US Congressman opposes opening Vietnamese consulate
U.S. Rep. Al Green joined leaders of Houston's Vietnamese community in opposing plans to open a Vietnamese consulate here, citing concerns about the country's human rights record.
In a letter sent Monday to the U.S. State Department, the Houston Democrat wrote that opening a consular office in Houston could "undermine" the U.S. government's efforts to persuade Vietnam to improve religious and political freedom.
In addition, Green wrote that opening a consulate in Houston would "represent an affront" to the region's Vietnamese community, which numbers nearly 85,000 and has rallied against the proposal. The plan was first announced this summer during a visit to Houston by Vietnamese Prime Minister Nguyen Tan Dung, sparking protests that drew hundreds of Vietnamese.
Al Hoang, a Houston attorney and president of the Vietnamese Community in Houston and Vicinity, said community organizers have collected more than 15,800 signatures on a petition opposing the opening of a consulate. Hoang likened it to "having a German concentration camp in the middle of a Jewish community. That's exactly what it is like."
The State Department did not return phone calls Monday. Pham Tung, a spokesman for the Vietnamese Embassy in Washington, said negotiations are continuing between the two governments, calling efforts to delay the opening based on allegations of human rights abuses "unfair."
"The relations between the two countries has improved so far, and opening of the Consulate General in Houston will further improve the relations," Tung said. "It's unfair to try to delay or hinder the opening."
U.S. trade with Vietnam topped $10 billion in the first eight months of 2008. In 2007, when Vietnam joined the World Trade Organization, its trade with the U.S. topped $12 billion.
President Clinton lifted the embargo on Vietnam in 1994. The U.S. established a liaison office there in January 1995 and normalized relations six months later.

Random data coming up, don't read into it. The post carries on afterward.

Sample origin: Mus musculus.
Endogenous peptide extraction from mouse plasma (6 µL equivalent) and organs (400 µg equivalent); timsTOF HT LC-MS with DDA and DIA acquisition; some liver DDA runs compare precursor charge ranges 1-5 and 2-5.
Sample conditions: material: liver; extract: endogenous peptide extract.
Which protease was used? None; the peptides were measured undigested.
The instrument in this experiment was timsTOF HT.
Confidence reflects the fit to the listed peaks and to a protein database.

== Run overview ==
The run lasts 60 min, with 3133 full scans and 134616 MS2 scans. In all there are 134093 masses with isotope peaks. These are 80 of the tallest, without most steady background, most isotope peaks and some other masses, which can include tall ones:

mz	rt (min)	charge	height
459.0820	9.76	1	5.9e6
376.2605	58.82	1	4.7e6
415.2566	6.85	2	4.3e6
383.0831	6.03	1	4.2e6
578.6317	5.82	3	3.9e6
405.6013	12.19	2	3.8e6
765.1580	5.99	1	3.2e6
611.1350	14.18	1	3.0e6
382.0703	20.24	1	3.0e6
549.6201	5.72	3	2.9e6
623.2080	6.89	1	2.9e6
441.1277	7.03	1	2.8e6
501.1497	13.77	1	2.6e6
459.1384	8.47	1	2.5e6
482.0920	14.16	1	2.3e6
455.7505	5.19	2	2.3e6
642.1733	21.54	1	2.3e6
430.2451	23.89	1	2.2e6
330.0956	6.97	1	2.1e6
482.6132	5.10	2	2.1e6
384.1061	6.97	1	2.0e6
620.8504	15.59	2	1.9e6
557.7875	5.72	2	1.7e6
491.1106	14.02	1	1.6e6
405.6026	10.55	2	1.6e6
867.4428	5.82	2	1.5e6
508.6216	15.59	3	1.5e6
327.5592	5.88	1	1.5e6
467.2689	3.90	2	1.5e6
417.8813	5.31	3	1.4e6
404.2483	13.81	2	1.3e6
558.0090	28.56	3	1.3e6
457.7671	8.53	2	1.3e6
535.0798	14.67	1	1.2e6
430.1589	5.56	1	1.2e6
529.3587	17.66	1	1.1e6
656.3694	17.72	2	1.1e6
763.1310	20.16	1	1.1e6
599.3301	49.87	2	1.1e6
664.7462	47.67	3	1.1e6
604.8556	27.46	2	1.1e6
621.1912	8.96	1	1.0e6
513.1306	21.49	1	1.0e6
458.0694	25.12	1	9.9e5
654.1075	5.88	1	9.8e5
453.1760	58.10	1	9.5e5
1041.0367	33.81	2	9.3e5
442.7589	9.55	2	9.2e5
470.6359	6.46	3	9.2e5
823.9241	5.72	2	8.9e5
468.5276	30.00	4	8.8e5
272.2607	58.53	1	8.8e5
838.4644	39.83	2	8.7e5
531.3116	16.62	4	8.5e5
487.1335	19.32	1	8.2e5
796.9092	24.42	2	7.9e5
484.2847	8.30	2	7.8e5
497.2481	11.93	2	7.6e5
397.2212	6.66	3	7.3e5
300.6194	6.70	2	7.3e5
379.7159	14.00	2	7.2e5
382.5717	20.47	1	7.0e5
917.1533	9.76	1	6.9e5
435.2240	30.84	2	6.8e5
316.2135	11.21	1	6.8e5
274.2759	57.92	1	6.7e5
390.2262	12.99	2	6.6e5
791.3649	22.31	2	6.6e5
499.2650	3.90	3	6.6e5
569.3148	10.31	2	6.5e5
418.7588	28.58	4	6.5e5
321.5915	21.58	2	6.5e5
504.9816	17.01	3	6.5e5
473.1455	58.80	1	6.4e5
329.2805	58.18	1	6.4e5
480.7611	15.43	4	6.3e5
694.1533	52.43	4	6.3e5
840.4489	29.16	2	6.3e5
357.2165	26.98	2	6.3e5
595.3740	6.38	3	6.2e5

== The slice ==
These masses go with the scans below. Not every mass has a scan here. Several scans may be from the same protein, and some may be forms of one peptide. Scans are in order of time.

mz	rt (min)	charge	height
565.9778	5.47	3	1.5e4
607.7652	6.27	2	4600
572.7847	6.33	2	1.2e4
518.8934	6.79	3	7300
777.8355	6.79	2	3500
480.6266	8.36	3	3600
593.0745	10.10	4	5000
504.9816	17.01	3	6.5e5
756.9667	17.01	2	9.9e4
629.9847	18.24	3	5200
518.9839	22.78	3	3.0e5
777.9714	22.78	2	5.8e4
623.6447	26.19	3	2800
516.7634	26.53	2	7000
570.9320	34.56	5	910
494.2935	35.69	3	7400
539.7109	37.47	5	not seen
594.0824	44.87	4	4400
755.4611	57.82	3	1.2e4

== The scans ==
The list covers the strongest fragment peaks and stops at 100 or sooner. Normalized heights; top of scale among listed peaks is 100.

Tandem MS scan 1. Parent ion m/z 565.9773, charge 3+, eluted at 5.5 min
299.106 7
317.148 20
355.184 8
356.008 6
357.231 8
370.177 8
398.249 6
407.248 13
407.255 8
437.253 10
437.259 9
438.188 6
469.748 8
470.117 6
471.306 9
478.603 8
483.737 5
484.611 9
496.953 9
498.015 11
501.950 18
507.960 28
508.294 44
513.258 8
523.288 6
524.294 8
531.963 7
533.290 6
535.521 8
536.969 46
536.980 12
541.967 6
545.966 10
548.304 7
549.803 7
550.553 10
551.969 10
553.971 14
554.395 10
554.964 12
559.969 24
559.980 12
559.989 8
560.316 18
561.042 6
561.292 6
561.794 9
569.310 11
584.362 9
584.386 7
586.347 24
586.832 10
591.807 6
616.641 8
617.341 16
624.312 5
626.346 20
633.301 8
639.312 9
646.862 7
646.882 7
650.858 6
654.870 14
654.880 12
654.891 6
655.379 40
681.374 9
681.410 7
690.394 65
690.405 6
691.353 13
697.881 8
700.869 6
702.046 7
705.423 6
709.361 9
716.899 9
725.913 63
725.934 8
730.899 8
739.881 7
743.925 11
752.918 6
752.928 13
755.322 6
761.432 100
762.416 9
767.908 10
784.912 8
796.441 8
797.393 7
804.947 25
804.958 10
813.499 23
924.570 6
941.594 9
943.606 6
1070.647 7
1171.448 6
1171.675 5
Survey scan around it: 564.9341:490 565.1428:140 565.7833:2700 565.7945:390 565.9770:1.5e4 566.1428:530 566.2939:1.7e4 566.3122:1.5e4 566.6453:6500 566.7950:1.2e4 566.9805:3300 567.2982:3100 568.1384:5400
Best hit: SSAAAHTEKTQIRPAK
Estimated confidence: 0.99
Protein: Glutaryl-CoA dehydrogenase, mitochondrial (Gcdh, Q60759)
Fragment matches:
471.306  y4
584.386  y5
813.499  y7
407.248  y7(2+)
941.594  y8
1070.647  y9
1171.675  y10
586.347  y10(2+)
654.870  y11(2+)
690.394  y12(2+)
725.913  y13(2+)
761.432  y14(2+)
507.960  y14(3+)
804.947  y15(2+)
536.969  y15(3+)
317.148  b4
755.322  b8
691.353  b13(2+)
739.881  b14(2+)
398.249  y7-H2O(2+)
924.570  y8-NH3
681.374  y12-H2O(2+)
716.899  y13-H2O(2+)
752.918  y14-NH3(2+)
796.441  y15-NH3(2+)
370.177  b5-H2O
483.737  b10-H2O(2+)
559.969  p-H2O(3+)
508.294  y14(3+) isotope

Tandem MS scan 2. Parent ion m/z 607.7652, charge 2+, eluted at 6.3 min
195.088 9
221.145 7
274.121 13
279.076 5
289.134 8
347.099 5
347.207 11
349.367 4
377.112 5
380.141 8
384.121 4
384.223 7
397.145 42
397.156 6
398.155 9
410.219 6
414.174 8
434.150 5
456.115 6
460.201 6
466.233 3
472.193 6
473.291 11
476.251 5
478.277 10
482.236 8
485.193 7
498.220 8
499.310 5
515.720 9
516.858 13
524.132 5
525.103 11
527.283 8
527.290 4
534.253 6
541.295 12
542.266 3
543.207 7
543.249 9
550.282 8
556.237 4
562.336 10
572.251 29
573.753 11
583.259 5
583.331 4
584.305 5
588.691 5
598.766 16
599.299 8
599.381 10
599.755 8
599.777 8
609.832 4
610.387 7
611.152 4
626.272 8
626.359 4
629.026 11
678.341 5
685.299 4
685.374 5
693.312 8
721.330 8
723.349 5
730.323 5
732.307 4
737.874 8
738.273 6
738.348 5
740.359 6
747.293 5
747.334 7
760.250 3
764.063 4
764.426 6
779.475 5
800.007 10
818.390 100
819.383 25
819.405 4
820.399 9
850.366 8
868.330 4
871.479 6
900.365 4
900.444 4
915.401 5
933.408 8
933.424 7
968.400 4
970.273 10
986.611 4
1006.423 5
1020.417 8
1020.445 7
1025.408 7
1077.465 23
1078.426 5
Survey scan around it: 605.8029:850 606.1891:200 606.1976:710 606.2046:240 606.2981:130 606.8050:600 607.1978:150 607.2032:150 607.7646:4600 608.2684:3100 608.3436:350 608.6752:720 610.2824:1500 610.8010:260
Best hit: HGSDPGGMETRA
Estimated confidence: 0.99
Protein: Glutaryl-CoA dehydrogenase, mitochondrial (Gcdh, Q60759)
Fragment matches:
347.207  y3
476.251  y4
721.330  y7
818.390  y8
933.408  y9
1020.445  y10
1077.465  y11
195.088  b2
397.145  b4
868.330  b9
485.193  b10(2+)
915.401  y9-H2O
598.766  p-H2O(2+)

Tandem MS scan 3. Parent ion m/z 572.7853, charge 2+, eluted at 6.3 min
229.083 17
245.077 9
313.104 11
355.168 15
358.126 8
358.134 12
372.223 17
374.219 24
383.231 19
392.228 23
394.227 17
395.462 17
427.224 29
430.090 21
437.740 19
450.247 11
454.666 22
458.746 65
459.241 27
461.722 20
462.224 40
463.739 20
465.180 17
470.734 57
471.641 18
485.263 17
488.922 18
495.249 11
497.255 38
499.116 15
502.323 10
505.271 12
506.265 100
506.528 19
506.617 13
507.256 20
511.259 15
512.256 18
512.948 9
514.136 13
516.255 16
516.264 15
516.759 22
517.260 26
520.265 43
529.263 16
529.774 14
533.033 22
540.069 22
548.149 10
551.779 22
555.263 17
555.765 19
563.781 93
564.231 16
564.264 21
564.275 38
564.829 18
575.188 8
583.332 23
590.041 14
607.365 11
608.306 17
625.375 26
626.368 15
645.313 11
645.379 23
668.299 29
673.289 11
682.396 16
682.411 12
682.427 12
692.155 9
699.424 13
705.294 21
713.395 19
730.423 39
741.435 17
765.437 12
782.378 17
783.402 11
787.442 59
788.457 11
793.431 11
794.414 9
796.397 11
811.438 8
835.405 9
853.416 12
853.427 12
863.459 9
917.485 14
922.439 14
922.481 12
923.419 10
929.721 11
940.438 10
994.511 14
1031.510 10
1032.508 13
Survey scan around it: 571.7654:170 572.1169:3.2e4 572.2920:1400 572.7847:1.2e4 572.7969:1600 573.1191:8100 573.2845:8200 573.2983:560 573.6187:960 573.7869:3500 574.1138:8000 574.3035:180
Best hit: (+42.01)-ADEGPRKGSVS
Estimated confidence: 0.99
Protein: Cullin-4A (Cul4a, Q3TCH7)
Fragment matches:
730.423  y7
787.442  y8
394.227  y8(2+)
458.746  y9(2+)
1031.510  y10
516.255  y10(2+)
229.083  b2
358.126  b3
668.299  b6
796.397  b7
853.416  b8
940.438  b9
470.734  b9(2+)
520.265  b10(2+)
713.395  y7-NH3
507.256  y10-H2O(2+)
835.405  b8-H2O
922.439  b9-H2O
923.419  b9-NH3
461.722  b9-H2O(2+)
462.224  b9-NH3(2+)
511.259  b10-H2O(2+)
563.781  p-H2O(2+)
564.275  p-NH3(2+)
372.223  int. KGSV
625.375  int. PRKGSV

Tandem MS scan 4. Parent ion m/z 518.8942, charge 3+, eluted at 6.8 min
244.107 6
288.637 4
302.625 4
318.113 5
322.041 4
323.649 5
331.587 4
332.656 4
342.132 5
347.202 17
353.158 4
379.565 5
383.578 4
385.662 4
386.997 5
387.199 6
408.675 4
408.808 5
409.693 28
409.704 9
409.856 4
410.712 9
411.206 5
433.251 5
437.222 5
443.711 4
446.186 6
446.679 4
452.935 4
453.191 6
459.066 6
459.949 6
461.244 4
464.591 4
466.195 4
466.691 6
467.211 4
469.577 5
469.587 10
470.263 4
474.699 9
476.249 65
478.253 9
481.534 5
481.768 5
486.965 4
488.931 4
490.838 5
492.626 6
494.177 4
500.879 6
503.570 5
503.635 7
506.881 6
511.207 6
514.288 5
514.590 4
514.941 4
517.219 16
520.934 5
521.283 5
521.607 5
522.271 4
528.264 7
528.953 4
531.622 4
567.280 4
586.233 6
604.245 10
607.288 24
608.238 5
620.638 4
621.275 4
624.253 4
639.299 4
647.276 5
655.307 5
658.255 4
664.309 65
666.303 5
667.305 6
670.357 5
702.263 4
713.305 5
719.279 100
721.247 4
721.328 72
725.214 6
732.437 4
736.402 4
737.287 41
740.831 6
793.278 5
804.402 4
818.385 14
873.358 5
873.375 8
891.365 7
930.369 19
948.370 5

"We want Vietnam to prosper," said Hoang, who immigrated to the U.S. from Vietnam in 1975. "But not only in the economy. In the spirit, in the soul. We want people in Vietnam to enjoy what we enjoy in the United States — freedom. That's what we want."
Hoang said the community has serious reservations about the country's actions when it comes to human rights and religious and political freedom.
In his letter to the State Department, Green cited a Human Rights Watch report that found last year to be "characterized by the harshest crackdown on peaceful dissent in 20 years."
In its 2007 report on human rights practices in Vietnam, the U.S. State Department describes the government as an authoritarian state ruled by the Communist Party of Vietnam. The report also said the government prohibited political movements and arrested activists.
Last year, a Houston-based Vietnamese human rights group erected a billboard calling for "Human Rights for Vietnam Now!" with an iconic photo of a plainclothes Vietnamese guard muzzling religious leader Father Nguyen Van Ly during a government trial.
The local Vietnamese community is one of the largest international populations with no consular office in Houston. More than 75 countries, many with significantly smaller populations than Vietnam, have consulates or consul generals in Houston, including the Kyrgyz Republic and Namibia, according to the Greater Houston Partnership. Vietnamese immigrants living in the U.S. generally rely on a consulate in San Francisco, opened in 1997, or the embassy in Washington to get visas and other documents.